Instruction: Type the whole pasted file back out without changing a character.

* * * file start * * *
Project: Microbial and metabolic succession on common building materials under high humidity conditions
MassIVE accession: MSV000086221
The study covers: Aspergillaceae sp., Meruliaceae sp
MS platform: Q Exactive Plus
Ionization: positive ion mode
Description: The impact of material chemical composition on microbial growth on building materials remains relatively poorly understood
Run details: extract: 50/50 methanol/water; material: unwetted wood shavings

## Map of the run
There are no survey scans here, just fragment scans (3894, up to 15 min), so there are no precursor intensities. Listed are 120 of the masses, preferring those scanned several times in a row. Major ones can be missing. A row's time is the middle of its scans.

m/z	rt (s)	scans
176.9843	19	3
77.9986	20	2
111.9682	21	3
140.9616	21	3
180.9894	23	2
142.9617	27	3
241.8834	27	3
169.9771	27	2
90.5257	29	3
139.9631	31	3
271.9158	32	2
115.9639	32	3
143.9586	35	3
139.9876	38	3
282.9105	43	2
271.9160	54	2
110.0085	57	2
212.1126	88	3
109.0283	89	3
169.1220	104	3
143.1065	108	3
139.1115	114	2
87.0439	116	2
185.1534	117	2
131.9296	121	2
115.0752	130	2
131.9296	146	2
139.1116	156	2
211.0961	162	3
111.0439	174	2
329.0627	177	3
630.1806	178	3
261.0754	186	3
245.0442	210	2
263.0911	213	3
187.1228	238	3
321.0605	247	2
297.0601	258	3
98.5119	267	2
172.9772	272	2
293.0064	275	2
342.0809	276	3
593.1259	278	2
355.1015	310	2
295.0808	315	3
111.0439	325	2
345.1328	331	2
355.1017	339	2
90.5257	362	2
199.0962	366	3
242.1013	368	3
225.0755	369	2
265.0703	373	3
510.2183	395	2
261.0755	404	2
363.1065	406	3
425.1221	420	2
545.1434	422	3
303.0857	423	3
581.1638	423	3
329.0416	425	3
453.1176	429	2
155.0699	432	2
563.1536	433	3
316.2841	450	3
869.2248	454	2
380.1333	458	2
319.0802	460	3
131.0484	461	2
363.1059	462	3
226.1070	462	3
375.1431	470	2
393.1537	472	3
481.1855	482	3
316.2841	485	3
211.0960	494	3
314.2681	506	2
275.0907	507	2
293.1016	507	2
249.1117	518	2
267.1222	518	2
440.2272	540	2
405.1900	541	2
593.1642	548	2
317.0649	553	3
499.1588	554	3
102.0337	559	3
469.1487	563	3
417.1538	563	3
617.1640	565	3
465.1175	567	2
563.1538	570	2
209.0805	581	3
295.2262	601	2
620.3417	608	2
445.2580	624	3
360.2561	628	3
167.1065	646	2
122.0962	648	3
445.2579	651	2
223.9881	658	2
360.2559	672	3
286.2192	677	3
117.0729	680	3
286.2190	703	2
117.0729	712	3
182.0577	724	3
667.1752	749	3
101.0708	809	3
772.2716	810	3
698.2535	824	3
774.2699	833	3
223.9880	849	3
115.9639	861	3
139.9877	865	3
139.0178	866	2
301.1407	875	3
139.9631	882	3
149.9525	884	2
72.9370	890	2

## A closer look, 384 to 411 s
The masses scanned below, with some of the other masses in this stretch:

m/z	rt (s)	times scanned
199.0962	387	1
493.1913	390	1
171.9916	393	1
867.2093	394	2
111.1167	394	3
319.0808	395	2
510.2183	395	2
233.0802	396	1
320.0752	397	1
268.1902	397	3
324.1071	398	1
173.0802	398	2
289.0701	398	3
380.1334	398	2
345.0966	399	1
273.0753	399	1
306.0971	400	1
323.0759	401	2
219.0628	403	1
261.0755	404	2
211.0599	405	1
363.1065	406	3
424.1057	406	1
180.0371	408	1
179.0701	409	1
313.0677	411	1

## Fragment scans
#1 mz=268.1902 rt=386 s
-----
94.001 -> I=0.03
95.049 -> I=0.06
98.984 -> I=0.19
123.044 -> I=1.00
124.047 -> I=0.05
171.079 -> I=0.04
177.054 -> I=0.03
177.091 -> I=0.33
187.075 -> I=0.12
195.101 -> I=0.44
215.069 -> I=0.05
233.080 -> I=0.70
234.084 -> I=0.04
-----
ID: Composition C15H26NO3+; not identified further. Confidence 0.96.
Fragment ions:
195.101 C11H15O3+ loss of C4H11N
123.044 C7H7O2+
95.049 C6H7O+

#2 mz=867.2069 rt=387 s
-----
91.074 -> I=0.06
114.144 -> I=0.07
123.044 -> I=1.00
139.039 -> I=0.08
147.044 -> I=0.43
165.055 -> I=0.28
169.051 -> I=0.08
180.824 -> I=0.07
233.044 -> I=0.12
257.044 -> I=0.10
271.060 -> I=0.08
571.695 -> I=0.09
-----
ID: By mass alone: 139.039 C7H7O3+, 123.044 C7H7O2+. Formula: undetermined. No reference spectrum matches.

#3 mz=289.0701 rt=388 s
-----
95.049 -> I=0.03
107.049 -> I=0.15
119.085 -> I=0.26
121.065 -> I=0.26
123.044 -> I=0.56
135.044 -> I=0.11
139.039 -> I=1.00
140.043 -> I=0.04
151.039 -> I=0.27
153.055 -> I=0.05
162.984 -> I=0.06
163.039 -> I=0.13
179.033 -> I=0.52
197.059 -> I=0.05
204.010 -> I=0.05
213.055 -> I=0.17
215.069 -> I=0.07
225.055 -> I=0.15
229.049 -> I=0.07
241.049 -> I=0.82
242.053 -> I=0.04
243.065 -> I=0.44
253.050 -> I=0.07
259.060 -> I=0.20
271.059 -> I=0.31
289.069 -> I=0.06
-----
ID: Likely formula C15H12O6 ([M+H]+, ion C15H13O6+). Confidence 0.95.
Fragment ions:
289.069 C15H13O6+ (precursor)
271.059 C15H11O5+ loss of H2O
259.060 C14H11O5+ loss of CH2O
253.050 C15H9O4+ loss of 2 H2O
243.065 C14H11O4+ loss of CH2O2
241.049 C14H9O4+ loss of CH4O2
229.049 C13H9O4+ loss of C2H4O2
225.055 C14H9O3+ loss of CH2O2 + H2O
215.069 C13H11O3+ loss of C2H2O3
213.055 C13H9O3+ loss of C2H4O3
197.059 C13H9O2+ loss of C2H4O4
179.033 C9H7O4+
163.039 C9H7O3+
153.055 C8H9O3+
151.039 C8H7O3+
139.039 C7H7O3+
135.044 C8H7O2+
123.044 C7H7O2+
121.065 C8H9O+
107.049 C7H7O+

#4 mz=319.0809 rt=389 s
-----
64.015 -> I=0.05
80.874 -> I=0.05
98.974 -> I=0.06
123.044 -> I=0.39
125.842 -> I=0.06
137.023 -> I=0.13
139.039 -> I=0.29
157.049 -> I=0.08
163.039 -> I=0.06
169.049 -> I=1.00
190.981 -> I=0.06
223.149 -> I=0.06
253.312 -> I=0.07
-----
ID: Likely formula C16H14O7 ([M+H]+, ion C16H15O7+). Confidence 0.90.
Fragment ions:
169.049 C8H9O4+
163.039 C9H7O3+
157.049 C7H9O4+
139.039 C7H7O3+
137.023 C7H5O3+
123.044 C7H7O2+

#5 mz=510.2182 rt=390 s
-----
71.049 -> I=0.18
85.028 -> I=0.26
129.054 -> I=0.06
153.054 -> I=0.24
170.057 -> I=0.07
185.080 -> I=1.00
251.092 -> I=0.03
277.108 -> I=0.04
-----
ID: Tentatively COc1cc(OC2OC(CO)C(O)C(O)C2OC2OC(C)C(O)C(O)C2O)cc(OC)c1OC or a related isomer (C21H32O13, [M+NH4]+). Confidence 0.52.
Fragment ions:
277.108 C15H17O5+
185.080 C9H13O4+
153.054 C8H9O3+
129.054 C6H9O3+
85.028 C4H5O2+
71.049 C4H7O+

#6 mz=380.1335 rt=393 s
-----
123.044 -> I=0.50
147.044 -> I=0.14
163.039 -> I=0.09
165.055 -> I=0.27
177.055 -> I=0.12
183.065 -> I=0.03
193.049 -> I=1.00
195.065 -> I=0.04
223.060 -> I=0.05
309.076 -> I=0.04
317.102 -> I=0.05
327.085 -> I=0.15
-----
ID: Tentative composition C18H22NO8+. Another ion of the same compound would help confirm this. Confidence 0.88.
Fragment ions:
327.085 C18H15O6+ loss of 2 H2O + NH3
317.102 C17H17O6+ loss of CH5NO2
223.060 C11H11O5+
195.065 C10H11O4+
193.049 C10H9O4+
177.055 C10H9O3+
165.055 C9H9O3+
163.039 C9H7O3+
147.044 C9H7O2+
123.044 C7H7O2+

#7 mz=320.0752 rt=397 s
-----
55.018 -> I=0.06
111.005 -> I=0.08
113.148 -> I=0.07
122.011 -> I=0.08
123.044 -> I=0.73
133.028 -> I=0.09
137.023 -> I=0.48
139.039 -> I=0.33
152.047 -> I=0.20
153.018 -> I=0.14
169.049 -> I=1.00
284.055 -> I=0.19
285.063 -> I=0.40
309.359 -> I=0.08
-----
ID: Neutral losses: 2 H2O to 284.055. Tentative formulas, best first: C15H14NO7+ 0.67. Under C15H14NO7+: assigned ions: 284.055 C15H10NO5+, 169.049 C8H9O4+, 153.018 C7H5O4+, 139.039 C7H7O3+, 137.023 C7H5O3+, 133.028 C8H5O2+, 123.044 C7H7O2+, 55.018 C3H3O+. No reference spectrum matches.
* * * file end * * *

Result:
Project: Microbial and metabolic succession on common building materials under high humidity conditions
MassIVE accession: MSV000086221
The study covers: Aspergillaceae sp., Meruliaceae sp
MS platform: Q Exactive Plus
Ionization: positive ion mode
Description: The impact of material chemical composition on microbial growth on building materials remains relatively poorly understood
Run details: extract: 50/50 methanol/water; material: unwetted wood shavings

## Map of the run
There are no survey scans here, just fragment scans (3894, up to 15 min), so there are no precursor intensities. Listed are 120 of the masses, preferring those scanned several times in a row. Major ones can be missing. A row's time is the middle of its scans.

m/z	rt (s)	scans
176.9843	19	3
77.9986	20	2
111.9682	21	3
140.9616	21	3
180.9894	23	2
142.9617	27	3
241.8834	27	3
169.9771	27	2
90.5257	29	3
139.9631	31	3
271.9158	32	2
115.9639	32	3
143.9586	35	3
139.9876	38	3
282.9105	43	2
271.9160	54	2
110.0085	57	2
212.1126	88	3
109.0283	89	3
169.1220	104	3
143.1065	108	3
139.1115	114	2
87.0439	116	2
185.1534	117	2
131.9296	121	2
115.0752	130	2
131.9296	146	2
139.1116	156	2
211.0961	162	3
111.0439	174	2
329.0627	177	3
630.1806	178	3
261.0754	186	3
245.0442	210	2
263.0911	213	3
187.1228	238	3
321.0605	247	2
297.0601	258	3
98.5119	267	2
172.9772	272	2
293.0064	275	2
342.0809	276	3
593.1259	278	2
355.1015	310	2
295.0808	315	3
111.0439	325	2
345.1328	331	2
355.1017	339	2
90.5257	362	2
199.0962	366	3
242.1013	368	3
225.0755	369	2
265.0703	373	3
510.2183	395	2
261.0755	404	2
363.1065	406	3
425.1221	420	2
545.1434	422	3
303.0857	423	3
581.1638	423	3
329.0416	425	3
453.1176	429	2
155.0699	432	2
563.1536	433	3
316.2841	450	3
869.2248	454	2
380.1333	458	2
319.0802	460	3
131.0484	461	2
363.1059	462	3
226.1070	462	3
375.1431	470	2
393.1537	472	3
481.1855	482	3
316.2841	485	3
211.0960	494	3
314.2681	506	2
275.0907	507	2
293.1016	507	2
249.1117	518	2
267.1222	518	2
440.2272	540	2
405.1900	541	2
593.1642	548	2
317.0649	553	3
499.1588	554	3
102.0337	559	3
469.1487	563	3
417.1538	563	3
617.1640	565	3
465.1175	567	2
563.1538	570	2
209.0805	581	3
295.2262	601	2
620.3417	608	2
445.2580	624	3
360.2561	628	3
167.1065	646	2
122.0962	648	3
445.2579	651	2
223.9881	658	2
360.2559	672	3
286.2192	677	3
117.0729	680	3
286.2190	703	2
117.0729	712	3
182.0577	724	3
667.1752	749	3
101.0708	809	3
772.2716	810	3
698.2535	824	3
774.2699	833	3
223.9880	849	3
115.9639	861	3
139.9877	865	3
139.0178	866	2
301.1407	875	3
139.9631	882	3
149.9525	884	2
72.9370	890	2

## A closer look, 384 to 411 s
The masses scanned below, with some of the other masses in this stretch:

m/z	rt (s)	times scanned
199.0962	387	1
493.1913	390	1
171.9916	393	1
867.2093	394	2
111.1167	394	3
319.0808	395	2
510.2183	395	2
233.0802	396	1
320.0752	397	1
268.1902	397	3
324.1071	398	1
173.0802	398	2
289.0701	398	3
380.1334	398	2
345.0966	399	1
273.0753	399	1
306.0971	400	1
323.0759	401	2
219.0628	403	1
261.0755	404	2
211.0599	405	1
363.1065	406	3
424.1057	406	1
180.0371	408	1
179.0701	409	1
313.0677	411	1

## Fragment scans
#1 mz=268.1902 rt=386 s
-----
94.001 -> I=0.03
95.049 -> I=0.06
98.984 -> I=0.19
123.044 -> I=1.00
124.047 -> I=0.05
171.079 -> I=0.04
177.054 -> I=0.03
177.091 -> I=0.33
187.075 -> I=0.12
195.101 -> I=0.44
215.069 -> I=0.05
233.080 -> I=0.70
234.084 -> I=0.04
-----
ID: Composition C15H26NO3+; not identified further. Confidence 0.96.
Fragment ions:
195.101 C11H15O3+ loss of C4H11N
123.044 C7H7O2+
95.049 C6H7O+

#2 mz=867.2069 rt=387 s
-----
91.074 -> I=0.06
114.144 -> I=0.07
123.044 -> I=1.00
139.039 -> I=0.08
147.044 -> I=0.43
165.055 -> I=0.28
169.051 -> I=0.08
180.824 -> I=0.07
233.044 -> I=0.12
257.044 -> I=0.10
271.060 -> I=0.08
571.695 -> I=0.09
-----
ID: By mass alone: 139.039 C7H7O3+, 123.044 C7H7O2+. Formula: undetermined. No reference spectrum matches.

#3 mz=289.0701 rt=388 s
-----
95.049 -> I=0.03
107.049 -> I=0.15
119.085 -> I=0.26
121.065 -> I=0.26
123.044 -> I=0.56
135.044 -> I=0.11
139.039 -> I=1.00
140.043 -> I=0.04
151.039 -> I=0.27
153.055 -> I=0.05
162.984 -> I=0.06
163.039 -> I=0.13
179.033 -> I=0.52
197.059 -> I=0.05
204.010 -> I=0.05
213.055 -> I=0.17
215.069 -> I=0.07
225.055 -> I=0.15
229.049 -> I=0.07
241.049 -> I=0.82
242.053 -> I=0.04
243.065 -> I=0.44
253.050 -> I=0.07
259.060 -> I=0.20
271.059 -> I=0.31
289.069 -> I=0.06
-----
ID: Likely formula C15H12O6 ([M+H]+, ion C15H13O6+). Confidence 0.95.
Fragment ions:
289.069 C15H13O6+ (precursor)
271.059 C15H11O5+ loss of H2O
259.060 C14H11O5+ loss of CH2O
253.050 C15H9O4+ loss of 2 H2O
243.065 C14H11O4+ loss of CH2O2
241.049 C14H9O4+ loss of CH4O2
229.049 C13H9O4+ loss of C2H4O2
225.055 C14H9O3+ loss of CH2O2 + H2O
215.069 C13H11O3+ loss of C2H2O3
213.055 C13H9O3+ loss of C2H4O3
197.059 C13H9O2+ loss of C2H4O4
179.033 C9H7O4+
163.039 C9H7O3+
153.055 C8H9O3+
151.039 C8H7O3+
139.039 C7H7O3+
135.044 C8H7O2+
123.044 C7H7O2+
121.065 C8H9O+
107.049 C7H7O+

#4 mz=319.0809 rt=389 s
-----
64.015 -> I=0.05
80.874 -> I=0.05
98.974 -> I=0.06
123.044 -> I=0.39
125.842 -> I=0.06
137.023 -> I=0.13
139.039 -> I=0.29
157.049 -> I=0.08
163.039 -> I=0.06
169.049 -> I=1.00
190.981 -> I=0.06
223.149 -> I=0.06
253.312 -> I=0.07
-----
ID: Likely formula C16H14O7 ([M+H]+, ion C16H15O7+). Confidence 0.90.
Fragment ions:
169.049 C8H9O4+
163.039 C9H7O3+
157.049 C7H9O4+
139.039 C7H7O3+
137.023 C7H5O3+
123.044 C7H7O2+

#5 mz=510.2182 rt=390 s
-----
71.049 -> I=0.18
85.028 -> I=0.26
129.054 -> I=0.06
153.054 -> I=0.24
170.057 -> I=0.07
185.080 -> I=1.00
251.092 -> I=0.03
277.108 -> I=0.04
-----
ID: Tentatively COc1cc(OC2OC(CO)C(O)C(O)C2OC2OC(C)C(O)C(O)C2O)cc(OC)c1OC or a related isomer (C21H32O13, [M+NH4]+). Confidence 0.52.
Fragment ions:
277.108 C15H17O5+
185.080 C9H13O4+
153.054 C8H9O3+
129.054 C6H9O3+
85.028 C4H5O2+
71.049 C4H7O+

#6 mz=380.1335 rt=393 s
-----
123.044 -> I=0.50
147.044 -> I=0.14
163.039 -> I=0.09
165.055 -> I=0.27
177.055 -> I=0.12
183.065 -> I=0.03
193.049 -> I=1.00
195.065 -> I=0.04
223.060 -> I=0.05
309.076 -> I=0.04
317.102 -> I=0.05
327.085 -> I=0.15
-----
ID: Tentative composition C18H22NO8+. Another ion of the same compound would help confirm this. Confidence 0.88.
Fragment ions:
327.085 C18H15O6+ loss of 2 H2O + NH3
317.102 C17H17O6+ loss of CH5NO2
223.060 C11H11O5+
195.065 C10H11O4+
193.049 C10H9O4+
177.055 C10H9O3+
165.055 C9H9O3+
163.039 C9H7O3+
147.044 C9H7O2+
123.044 C7H7O2+

#7 mz=320.0752 rt=397 s
-----
55.018 -> I=0.06
111.005 -> I=0.08
113.148 -> I=0.07
122.011 -> I=0.08
123.044 -> I=0.73
133.028 -> I=0.09
137.023 -> I=0.48
139.039 -> I=0.33
152.047 -> I=0.20
153.018 -> I=0.14
169.049 -> I=1.00
284.055 -> I=0.19
285.063 -> I=0.40
309.359 -> I=0.08
-----
ID: Neutral losses: 2 H2O to 284.055. Tentative formulas, best first: C15H14NO7+ 0.67. Under C15H14NO7+: assigned ions: 284.055 C15H10NO5+, 169.049 C8H9O4+, 153.018 C7H5O4+, 139.039 C7H7O3+, 137.023 C7H5O3+, 133.028 C8H5O2+, 123.044 C7H7O2+, 55.018 C3H3O+. No reference spectrum matches.